Systems Level Build, Test, Integrate
Fiberglass Shell Construction
The front half of the fish was designed to be covered with a fiberglass shell. The profile of the head of the fish was made with green floral foam, and then the fish body was covered with a wire mesh and plastic garbage bag in order to protect the fish and keep the resin from dripping onto it. Mold release and then chopped fiberglass mat and slow-hardening resin were applied to the plastic bag, taking care to keep the entire soft structure from sagging. After curing, the fish was pulled out from the fiberglass casting, sliding the fish and wire mesh out of the plastic bag before removing the bag. A Dremel was then used to trim the bottom of the shell, and Bondo body filler was used to smooth out any uneven contours, and additionally build up features such as gill plates, eyes, pectoral fins, and upper jaw cartilage for added realism. Pictures of construction and the shell before painting are shown below, finishing with placing the shell and skin on the fish.
Shell PaintingIn order to aid in the aesthetic authenticity of the robot, a lifelike paint job was key. The grey primer used to seal the shell wasn't doing a very good job of that, so inspiration was drawn from native freshwater species. The largemouth bass served as a reference point, a native species to our area, and the colors green, white, gold, and black were picked to mimic the fish's appearance.
Traditional aerosol spray cans were used for this project to keep costs down, and simple blending techniques outlined in many hobbyist forums online were used to produce the desired effect. To paint in finishing touches, a small mixable color pallet was bought from a hobby store to custom blend colors for the eyes and fins. Finally, a thick layer of clear sprayable RTV was used as a finish coat, which serves not only to protect the paint from chipping, but also added a gloss that gave the fish a "wet" look out of water while making it feel softer to the touch as an authentic fish would.
Solenoid FilterDuring initial testing, a piece of dirt or other small debris was able to plug one of the solenoid valves, so a filter was made in order to prevent this from happening again. Fine brass filter mesh was obtained from Dr. Steven Day, and this was soldered to a brass pipe fitting and screwed over the end of the inlet port.
The rubber gasket was left out when screwing the lid down at one point, and without the soft cushion that it provided, the polycarbonate lid cracked most of the way through. The decision was made to machine a new lid, and to switch to aluminum with a polycarbonate viewing window. This design change made the lid much more robust, while keeping the ability to view the electronics. The gasket was then glued to the bottom of the new lid, to make for faster assembly and to avoid leaving it off again.
The enclosure for the pump and electronics components was found to be waterproof upon construction, but the bonds between the pieces of the box quickly began to weaken and permit leaking. This was solved by using stronger glue, simply cyanoacrylate superglue instead of the contact adhesive purchased from McMaster-Carr. All the components were removed from box, the silicone caulk was removed, and superglue was applied around the edges and allowed to wick into the joints. Fortunately, this didn't require completely disassembling and reassembling the box.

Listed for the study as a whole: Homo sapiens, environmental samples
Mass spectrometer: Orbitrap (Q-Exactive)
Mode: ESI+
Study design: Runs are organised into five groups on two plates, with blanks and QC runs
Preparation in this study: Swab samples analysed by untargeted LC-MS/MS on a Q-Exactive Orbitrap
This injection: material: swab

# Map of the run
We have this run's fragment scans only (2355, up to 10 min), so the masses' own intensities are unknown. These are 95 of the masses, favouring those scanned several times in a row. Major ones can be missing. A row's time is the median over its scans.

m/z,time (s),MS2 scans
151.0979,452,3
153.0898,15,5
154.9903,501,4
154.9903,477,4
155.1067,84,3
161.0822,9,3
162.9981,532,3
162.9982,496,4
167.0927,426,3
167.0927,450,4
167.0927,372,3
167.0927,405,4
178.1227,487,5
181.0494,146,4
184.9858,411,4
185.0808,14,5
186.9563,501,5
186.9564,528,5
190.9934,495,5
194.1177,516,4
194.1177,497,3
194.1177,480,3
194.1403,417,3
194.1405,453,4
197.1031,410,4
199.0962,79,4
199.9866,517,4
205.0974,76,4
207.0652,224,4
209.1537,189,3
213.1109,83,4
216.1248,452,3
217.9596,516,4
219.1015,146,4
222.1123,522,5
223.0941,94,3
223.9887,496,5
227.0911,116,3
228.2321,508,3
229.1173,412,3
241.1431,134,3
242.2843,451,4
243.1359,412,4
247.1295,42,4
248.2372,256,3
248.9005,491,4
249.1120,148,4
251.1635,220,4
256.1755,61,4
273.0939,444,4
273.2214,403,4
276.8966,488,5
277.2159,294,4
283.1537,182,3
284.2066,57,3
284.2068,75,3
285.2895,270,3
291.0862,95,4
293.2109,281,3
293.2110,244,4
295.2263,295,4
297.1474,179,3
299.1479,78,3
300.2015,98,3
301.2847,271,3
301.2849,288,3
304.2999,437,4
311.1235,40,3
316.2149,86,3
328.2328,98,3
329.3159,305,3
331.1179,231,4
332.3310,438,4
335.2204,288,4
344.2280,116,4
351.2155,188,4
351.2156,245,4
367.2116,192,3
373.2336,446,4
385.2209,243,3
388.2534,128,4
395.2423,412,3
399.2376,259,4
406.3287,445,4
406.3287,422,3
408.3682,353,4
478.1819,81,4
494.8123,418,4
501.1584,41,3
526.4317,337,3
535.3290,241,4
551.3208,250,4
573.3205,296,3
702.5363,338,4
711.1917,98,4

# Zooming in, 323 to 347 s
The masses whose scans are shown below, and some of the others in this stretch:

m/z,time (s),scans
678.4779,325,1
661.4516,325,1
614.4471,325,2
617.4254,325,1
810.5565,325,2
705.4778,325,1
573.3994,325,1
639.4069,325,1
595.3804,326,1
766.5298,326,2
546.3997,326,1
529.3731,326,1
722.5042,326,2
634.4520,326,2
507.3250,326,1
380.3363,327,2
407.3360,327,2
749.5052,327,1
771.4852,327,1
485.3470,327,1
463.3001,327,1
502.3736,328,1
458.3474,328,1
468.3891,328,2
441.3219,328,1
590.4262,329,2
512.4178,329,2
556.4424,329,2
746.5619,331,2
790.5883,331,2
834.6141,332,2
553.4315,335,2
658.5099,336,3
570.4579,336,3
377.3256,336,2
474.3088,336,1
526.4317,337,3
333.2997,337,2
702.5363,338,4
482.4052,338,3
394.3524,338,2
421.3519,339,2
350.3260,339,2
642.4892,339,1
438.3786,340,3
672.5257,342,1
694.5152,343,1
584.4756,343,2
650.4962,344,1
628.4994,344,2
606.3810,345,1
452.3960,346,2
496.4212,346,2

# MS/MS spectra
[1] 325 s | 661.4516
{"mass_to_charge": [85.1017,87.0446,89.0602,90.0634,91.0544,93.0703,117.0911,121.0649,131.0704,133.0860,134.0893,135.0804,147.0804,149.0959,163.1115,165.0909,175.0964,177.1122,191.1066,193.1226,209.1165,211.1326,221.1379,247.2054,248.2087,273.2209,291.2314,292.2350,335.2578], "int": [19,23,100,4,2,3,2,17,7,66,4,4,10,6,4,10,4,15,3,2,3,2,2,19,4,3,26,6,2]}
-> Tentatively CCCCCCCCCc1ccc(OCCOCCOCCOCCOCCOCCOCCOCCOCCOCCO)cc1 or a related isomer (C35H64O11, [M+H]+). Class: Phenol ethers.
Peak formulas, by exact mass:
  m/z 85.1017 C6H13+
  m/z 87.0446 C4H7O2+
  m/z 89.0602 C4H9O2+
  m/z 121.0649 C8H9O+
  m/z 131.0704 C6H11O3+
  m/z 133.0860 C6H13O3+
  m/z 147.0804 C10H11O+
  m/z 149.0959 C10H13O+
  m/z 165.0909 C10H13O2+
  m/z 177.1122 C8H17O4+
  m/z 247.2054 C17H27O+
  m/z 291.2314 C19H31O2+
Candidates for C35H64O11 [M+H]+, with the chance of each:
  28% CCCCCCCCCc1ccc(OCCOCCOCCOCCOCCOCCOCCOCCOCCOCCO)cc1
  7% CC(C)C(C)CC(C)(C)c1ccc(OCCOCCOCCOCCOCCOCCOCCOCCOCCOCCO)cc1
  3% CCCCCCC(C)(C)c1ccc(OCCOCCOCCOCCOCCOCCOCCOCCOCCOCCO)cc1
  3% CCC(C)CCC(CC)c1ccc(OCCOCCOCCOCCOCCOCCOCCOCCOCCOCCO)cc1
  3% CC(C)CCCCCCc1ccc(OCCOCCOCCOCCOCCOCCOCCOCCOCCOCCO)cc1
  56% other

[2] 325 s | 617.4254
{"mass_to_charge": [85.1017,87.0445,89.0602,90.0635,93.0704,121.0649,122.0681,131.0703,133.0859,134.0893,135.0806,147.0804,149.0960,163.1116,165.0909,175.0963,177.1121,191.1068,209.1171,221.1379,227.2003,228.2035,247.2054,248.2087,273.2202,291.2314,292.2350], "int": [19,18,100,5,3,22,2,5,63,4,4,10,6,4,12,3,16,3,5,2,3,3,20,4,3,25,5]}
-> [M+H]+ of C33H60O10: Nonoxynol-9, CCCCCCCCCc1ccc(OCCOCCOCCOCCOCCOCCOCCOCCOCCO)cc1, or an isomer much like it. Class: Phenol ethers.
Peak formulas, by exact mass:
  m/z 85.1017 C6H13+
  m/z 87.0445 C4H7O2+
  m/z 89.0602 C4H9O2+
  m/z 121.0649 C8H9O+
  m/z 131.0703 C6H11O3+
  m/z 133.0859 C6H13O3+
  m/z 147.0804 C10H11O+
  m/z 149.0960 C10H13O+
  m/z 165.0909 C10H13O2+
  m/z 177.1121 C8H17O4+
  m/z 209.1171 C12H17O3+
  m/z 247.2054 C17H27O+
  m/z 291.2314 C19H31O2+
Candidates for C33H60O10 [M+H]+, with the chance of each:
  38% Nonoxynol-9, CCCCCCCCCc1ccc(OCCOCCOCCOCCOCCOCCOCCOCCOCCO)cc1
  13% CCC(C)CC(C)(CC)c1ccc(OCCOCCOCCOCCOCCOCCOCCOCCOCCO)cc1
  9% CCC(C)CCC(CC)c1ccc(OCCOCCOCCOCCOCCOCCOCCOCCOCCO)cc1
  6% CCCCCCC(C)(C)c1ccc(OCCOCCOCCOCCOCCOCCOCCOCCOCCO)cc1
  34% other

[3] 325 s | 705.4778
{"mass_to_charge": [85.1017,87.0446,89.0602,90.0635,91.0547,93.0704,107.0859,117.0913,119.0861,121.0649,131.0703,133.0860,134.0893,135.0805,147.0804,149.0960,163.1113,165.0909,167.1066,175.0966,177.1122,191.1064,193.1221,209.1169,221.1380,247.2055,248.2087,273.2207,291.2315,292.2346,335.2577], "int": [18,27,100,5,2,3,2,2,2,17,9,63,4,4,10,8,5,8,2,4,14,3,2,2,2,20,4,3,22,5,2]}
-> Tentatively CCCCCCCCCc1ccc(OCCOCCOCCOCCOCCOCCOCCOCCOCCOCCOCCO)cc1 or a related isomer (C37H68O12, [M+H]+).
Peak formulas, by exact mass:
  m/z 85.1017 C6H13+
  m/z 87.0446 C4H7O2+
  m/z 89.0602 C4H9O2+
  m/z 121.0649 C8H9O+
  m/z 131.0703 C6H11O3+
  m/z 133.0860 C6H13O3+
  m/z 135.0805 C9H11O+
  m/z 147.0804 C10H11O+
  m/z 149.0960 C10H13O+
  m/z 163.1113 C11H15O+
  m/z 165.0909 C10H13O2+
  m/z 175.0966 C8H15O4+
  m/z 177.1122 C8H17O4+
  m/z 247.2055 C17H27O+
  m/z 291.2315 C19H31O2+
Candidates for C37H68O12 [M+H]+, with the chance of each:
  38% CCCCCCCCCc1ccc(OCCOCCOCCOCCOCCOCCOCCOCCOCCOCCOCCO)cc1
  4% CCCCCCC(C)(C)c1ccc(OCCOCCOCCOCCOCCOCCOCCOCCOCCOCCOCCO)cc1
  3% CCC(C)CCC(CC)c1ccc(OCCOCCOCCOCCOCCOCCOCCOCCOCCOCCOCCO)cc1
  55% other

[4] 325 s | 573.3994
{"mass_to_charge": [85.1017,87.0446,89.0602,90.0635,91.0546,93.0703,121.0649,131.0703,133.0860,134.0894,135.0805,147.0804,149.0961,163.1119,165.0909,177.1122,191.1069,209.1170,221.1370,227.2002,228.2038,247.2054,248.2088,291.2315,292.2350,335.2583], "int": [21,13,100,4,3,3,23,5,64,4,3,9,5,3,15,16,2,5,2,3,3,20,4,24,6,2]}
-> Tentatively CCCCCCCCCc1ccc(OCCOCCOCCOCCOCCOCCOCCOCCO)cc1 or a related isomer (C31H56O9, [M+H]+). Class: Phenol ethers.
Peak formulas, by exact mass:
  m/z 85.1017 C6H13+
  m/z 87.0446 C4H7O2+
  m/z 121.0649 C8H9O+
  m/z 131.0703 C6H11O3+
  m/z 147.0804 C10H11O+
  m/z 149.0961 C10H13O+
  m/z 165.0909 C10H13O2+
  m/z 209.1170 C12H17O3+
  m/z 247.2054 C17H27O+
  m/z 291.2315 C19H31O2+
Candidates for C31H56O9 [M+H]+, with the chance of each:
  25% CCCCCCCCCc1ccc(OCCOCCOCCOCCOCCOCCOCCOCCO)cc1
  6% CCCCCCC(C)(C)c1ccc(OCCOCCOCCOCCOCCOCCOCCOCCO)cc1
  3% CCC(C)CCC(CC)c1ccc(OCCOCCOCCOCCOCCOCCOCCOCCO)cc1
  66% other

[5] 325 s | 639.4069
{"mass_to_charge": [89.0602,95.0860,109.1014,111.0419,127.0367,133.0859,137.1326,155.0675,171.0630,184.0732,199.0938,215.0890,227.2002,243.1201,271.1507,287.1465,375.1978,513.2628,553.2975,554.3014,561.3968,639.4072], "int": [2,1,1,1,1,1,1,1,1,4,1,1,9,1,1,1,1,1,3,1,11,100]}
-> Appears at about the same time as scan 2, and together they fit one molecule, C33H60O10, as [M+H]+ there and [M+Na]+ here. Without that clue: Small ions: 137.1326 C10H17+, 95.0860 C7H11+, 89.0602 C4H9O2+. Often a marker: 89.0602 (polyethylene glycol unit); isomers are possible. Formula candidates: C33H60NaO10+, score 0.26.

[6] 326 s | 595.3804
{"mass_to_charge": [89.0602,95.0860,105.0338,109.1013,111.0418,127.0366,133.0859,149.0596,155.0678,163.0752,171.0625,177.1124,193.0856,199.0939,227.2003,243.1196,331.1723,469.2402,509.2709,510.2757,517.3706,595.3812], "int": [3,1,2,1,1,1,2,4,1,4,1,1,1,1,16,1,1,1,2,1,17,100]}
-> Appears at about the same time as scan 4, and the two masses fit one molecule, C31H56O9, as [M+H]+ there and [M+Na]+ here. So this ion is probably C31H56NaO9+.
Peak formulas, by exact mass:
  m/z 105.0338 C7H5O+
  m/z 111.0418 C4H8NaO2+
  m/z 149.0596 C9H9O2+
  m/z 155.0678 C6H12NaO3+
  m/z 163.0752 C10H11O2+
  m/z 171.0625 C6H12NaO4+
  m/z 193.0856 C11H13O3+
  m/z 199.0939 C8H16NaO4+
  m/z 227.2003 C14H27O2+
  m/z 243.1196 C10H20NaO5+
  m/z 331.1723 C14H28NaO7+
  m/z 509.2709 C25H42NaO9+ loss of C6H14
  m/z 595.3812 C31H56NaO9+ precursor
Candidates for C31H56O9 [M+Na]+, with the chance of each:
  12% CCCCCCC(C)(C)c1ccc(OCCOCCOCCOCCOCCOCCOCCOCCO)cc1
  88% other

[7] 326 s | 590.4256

The first round of testing in the RIT swimming pool showed that the Bluetooth module (Adafruit's "Bluefruit" module) was having difficulty communicating wirelessly when submerged, so testing was done in the sink in an attempt to quantify this. It was found that the signal attenuated rapidly the further the module was below the surface of the water. At ten inches below the surface, the attenuation increased the upload time to a couple minutes and would sometimes fail, but as long as the box was partially above the surface, uploading was done in a matter of seconds.
Buoyancy ModificationsThe addition of the shell made of fiberglass and body-filler helped cancel the problem of the fish being tail-heavy; that is, weighing down the front of the fish made it float closer to level instead of nose-up. Unfortunately, this raised the center of gravity above the center of buoyancy, to the point where the fish would tend to float on its side, and required the use of foam in the top of the head and weight at the bottom in order to correct this.
ASME Student Robot and Mechanism Design Competition
Updated Problem Tracking and Project Plan
Throughout the build and test process, there have been numerous unforeseen problems that needed to be addressed in a timely fashion to ensure progress didn't suffer. These problems were solved using the six step method outlined in the preparatory section of the MSD II phase. The active problem tracking document is maintained in the "Master Management Document" as a separate spreadsheet, for which the link can be found in the previous section. A screenshot of the updated problem tracking list (now on rev. 3) is given below:
Even with adequate problem solving and tracking protocol in place, the problems faced still inevitably affected the project timeline to some extent. The project plan has been updated to reflect the current timeline after overcoming all problems faced. The entire active document can be viewed here.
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